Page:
Review: Cirque du Soleil’s ‘Corteo’ is nice but underwhelming
I’m pretty ho-hum on Cirque du Soleil’s “Corteo” (which continues through Sunday, Sept. 23, at the Save Mart Center.) It’s a fairly nice show in parts, but it didn’t wow me overall. Some thoughts:
The stage: Imagined as a 1920s Italian theater, the production’s intimate setting and clever, double-sided stage makes nearly every ticket in the house a good seat. (Avoid the extreme sides, but you don’t need to shell out the big bucks for a floor-level seat.)
The ambiance: Warm and nostalgic. With a sometimes dawdling pace, I found it more relaxing than most Cirque shows.The show has a red-wine-buzz-after-big-pasta-dinner sluggishness for much of the time.
My favorite act: Four enormous white helium-filled spheres, bunched together like a clump of balloons, became transportation for an attached dwarf. (Did I wince a little, worrying this was a drift toward freak-show territory? Perhaps a little.) I was entranced as the “Clowness” — a woman with a chirpy, high-pitched voice — floated around both sides of the arena, descending every so often to the point where audience members had to send her skyward with a push on the bottom of her feet. (It was like watching a beach ball bouncing around a crowd, except in slow-motion.) The size of the spheres, the banter of the performer, and the lazy way the spheres floated unhurriedly along all gave this act a soothing and settling feel.
My least favorite act: There are some duds in this show. The bouncing-beds routine never sparks. The juggling was pretty nondescript. And a comedy bit titled “Teatro de Intimo,” which offers a dwarf production of “Romeo and Juliet” in what is meant to be a spirited farce,becomes that agonizing skit that thinks it’s far too funny to end. And it doesn’t.
Most nerve-racking act: The Teeterboard, for sure. Acrobats using a see-saw platform flew far higher into the air than I would have expected, then offered corkscrew flips and other such contortions on the way down. Thing is, the performers kept having these little stumbles, and once or twice a full-scale wobble, all of which made the part of my brain that says wise things such as “Hey, mister, it’s very likely you’re going to see someone fall on their neck and shatter it into 50 little pieces, so you’d better just cover your eyes.” I don’t know if the stumbles were intentional, but I was a little terrified.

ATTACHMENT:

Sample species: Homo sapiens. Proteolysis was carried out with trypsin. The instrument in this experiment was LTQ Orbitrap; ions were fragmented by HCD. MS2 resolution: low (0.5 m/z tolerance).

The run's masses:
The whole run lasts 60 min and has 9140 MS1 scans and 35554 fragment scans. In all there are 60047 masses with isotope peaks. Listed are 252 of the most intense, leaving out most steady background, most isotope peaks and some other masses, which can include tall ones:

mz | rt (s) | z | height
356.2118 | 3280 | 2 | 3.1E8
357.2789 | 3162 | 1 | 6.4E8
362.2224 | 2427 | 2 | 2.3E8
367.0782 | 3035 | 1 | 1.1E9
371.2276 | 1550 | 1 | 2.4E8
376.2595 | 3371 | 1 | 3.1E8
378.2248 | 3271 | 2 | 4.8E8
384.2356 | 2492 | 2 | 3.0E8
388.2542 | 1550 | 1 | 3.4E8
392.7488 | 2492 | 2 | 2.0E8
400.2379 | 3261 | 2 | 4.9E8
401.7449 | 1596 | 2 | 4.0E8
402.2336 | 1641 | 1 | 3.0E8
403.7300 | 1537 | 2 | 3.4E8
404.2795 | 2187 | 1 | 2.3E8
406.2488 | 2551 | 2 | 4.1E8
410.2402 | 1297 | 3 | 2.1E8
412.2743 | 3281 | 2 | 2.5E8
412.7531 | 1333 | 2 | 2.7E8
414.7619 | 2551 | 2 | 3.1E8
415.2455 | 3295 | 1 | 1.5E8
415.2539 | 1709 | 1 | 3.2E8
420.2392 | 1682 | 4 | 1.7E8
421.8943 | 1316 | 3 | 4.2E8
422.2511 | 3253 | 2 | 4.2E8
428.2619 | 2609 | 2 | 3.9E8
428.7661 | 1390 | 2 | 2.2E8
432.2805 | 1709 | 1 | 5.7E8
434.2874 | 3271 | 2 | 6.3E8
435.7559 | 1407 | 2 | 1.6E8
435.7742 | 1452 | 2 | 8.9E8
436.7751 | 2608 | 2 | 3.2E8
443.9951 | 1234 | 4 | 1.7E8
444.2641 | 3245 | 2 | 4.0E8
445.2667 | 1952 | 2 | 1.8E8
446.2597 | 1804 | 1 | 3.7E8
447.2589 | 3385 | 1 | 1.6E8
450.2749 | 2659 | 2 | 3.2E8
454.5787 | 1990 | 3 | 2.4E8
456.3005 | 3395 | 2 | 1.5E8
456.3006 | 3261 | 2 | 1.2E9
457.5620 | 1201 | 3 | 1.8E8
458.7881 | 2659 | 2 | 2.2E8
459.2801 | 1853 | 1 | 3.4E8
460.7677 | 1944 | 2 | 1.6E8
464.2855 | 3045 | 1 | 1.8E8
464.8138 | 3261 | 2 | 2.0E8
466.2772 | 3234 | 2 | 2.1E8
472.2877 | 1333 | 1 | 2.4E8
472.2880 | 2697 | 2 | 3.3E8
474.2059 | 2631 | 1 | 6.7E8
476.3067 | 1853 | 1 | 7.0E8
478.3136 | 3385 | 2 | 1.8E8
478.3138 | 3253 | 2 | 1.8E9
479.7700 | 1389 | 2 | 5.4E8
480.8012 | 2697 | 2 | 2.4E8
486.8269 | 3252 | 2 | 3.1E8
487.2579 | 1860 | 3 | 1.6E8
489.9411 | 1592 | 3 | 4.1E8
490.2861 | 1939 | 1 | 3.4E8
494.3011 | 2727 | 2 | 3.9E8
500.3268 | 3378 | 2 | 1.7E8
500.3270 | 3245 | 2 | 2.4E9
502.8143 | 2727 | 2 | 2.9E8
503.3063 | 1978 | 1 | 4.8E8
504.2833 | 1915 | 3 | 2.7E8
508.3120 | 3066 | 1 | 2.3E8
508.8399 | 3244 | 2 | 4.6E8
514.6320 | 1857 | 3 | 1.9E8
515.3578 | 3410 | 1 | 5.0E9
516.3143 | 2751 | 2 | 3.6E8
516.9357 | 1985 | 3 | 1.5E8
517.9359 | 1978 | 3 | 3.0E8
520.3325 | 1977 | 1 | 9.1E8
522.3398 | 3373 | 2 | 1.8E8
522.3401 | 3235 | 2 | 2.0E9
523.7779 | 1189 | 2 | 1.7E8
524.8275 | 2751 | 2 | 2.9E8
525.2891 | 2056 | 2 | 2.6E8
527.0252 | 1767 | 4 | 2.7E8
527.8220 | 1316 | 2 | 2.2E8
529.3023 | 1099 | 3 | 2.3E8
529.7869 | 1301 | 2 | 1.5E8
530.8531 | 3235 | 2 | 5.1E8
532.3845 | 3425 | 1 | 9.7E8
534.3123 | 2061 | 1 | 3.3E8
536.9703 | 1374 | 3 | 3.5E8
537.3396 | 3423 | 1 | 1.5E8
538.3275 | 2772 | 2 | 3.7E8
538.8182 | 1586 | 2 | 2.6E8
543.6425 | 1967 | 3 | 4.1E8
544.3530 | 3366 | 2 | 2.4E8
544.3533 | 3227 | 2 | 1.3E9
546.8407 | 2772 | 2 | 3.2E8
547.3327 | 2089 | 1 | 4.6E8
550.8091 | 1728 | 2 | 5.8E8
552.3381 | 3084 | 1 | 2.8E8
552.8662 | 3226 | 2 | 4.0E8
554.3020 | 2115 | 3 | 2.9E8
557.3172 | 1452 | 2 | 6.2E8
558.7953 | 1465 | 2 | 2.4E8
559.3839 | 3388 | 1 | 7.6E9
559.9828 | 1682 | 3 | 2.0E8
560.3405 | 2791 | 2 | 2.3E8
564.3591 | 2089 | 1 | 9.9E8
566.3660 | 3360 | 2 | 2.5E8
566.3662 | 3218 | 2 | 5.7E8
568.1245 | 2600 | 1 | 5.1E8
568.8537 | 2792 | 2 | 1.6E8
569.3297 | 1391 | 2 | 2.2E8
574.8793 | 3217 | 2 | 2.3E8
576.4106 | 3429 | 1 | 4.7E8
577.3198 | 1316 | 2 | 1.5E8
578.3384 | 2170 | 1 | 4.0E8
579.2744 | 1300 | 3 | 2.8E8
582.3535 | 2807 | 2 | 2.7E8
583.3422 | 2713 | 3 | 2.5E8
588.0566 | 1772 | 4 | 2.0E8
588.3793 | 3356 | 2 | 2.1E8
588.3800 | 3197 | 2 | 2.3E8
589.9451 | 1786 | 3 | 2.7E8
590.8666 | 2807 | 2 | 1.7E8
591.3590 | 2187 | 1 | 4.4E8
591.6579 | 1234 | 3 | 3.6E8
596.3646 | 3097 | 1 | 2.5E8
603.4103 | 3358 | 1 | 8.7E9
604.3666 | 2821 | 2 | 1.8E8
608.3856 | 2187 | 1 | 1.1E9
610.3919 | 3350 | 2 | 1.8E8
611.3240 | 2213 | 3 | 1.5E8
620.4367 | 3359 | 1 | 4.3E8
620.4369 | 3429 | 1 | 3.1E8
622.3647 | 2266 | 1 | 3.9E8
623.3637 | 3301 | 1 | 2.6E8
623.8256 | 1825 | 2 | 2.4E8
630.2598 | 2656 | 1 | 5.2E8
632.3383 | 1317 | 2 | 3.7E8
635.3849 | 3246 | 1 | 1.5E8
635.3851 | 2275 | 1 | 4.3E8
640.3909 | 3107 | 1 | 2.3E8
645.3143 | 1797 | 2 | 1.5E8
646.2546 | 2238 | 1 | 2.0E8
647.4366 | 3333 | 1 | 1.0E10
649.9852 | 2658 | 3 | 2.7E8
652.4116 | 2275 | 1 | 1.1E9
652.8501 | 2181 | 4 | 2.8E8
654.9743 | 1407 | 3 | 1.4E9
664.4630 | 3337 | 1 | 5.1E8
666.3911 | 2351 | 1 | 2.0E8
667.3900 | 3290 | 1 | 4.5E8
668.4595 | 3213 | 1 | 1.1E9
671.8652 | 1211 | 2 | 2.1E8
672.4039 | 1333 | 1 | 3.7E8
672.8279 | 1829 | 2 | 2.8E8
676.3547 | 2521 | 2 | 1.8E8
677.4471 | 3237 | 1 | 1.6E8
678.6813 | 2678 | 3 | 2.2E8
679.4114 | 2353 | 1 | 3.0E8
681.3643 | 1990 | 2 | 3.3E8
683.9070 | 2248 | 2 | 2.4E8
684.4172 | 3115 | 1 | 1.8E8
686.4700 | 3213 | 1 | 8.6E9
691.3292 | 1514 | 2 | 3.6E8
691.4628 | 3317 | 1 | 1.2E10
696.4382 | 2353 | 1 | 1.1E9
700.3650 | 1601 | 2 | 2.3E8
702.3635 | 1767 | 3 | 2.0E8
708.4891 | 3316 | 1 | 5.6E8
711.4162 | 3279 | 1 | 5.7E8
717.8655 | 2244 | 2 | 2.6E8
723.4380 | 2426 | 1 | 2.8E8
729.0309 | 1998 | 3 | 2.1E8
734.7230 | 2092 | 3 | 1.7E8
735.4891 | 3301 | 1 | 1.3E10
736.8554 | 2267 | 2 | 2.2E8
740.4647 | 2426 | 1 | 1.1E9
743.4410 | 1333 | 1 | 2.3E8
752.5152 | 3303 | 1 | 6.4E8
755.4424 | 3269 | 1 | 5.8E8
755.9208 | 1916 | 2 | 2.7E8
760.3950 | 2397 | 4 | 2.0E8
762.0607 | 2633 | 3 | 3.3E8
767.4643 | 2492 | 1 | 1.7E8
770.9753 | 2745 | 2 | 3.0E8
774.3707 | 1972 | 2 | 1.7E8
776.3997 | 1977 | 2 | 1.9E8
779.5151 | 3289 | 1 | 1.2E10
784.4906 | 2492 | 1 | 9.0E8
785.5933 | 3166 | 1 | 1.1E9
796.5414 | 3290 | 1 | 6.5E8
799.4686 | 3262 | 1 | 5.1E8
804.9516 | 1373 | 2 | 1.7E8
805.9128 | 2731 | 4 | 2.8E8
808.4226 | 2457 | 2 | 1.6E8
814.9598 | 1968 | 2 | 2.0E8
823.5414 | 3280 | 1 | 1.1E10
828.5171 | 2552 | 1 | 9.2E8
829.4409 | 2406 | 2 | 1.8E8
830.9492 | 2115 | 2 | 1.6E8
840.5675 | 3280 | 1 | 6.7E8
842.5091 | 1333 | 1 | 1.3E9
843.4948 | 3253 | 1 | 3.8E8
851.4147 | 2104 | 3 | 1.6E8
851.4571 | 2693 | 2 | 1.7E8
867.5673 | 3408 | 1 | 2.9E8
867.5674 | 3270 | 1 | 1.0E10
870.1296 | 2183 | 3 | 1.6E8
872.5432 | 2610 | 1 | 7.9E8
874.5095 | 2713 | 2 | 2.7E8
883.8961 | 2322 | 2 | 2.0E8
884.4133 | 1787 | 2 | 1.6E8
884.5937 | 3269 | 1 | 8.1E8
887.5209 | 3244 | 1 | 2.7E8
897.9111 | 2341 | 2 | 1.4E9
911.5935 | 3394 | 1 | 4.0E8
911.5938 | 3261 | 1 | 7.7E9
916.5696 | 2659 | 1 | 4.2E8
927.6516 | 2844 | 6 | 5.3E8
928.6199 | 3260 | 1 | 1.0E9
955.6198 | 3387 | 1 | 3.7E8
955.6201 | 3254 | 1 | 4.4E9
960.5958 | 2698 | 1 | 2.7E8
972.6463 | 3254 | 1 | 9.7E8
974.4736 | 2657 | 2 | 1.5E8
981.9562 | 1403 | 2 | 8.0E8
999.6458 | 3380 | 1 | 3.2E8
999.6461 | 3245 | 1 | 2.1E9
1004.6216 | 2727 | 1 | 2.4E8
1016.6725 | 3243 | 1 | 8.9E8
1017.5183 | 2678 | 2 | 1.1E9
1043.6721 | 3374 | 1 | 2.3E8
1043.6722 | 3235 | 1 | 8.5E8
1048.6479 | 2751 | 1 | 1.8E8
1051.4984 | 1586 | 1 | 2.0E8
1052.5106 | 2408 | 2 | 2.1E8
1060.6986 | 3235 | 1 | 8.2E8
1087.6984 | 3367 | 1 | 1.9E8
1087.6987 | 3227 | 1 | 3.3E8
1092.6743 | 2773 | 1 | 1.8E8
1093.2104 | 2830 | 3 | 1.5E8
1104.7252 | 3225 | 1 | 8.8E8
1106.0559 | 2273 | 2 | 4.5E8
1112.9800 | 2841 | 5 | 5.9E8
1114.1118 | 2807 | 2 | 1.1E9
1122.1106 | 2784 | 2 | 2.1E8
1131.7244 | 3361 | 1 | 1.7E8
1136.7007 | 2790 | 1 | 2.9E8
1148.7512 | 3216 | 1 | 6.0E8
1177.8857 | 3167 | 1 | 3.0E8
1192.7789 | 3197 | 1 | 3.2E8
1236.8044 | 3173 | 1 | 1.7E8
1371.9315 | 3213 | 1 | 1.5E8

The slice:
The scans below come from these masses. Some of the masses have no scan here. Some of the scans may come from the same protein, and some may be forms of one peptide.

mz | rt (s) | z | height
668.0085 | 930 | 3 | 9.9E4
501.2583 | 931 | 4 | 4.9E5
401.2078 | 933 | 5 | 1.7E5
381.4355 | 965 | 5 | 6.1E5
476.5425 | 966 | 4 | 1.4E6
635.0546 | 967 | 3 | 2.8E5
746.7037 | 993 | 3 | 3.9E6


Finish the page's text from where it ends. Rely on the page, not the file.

The weirdness: Let’s face it: Each and every Cirque production has sections that come across as if the writer had 1) been on acid; 2) abandoned another career as a Jungian dream analyst; or 3) taken a semester-long immersive film seminar on “Eraserhead.” We’re talking random juxtapositions, surreal images, just plain bizarre images. In this show, for weirdest moment, I’d have to go with the very strange contingent of flying angels in harnesses. (At one point, high in the air, they greet a four-poster, wrought-iron bed upon which is perched a just deceased clown; the loose narrative of the show is that the clown is witnessing his own funeral parade.) Dressed in frilly, ankle-length white dresses that reminded me of straitjackets, the angels looked like immobile Christmas tree toppers. As they were hoisted up and down — sometimes quite abruptly — I decided that if this is the way angels fly, the job classification isn’t quite as prestigious as we might think.
Blood-rush-to-the-head award: The clown, wearing a white, egg-shaped hat and clutching a candelabra, “walked” upside down the length of the stage, his feet seeming to grasp a laser-beam line overhead. Yes, that was pretty cool.
The ranking compared to other Cirque arena shows: Not in the top half. One of the challenges of the Cirque universe is that the entertainment behomoth’s newer offerings — such as the amazing “Toruk,” which played in Fresno in 2016 — can be so technologically sophisticated and designed to evoke large-scale awe that it keeps raising the bar. “Corteo” is nice, but it just felt a bit underwhelming.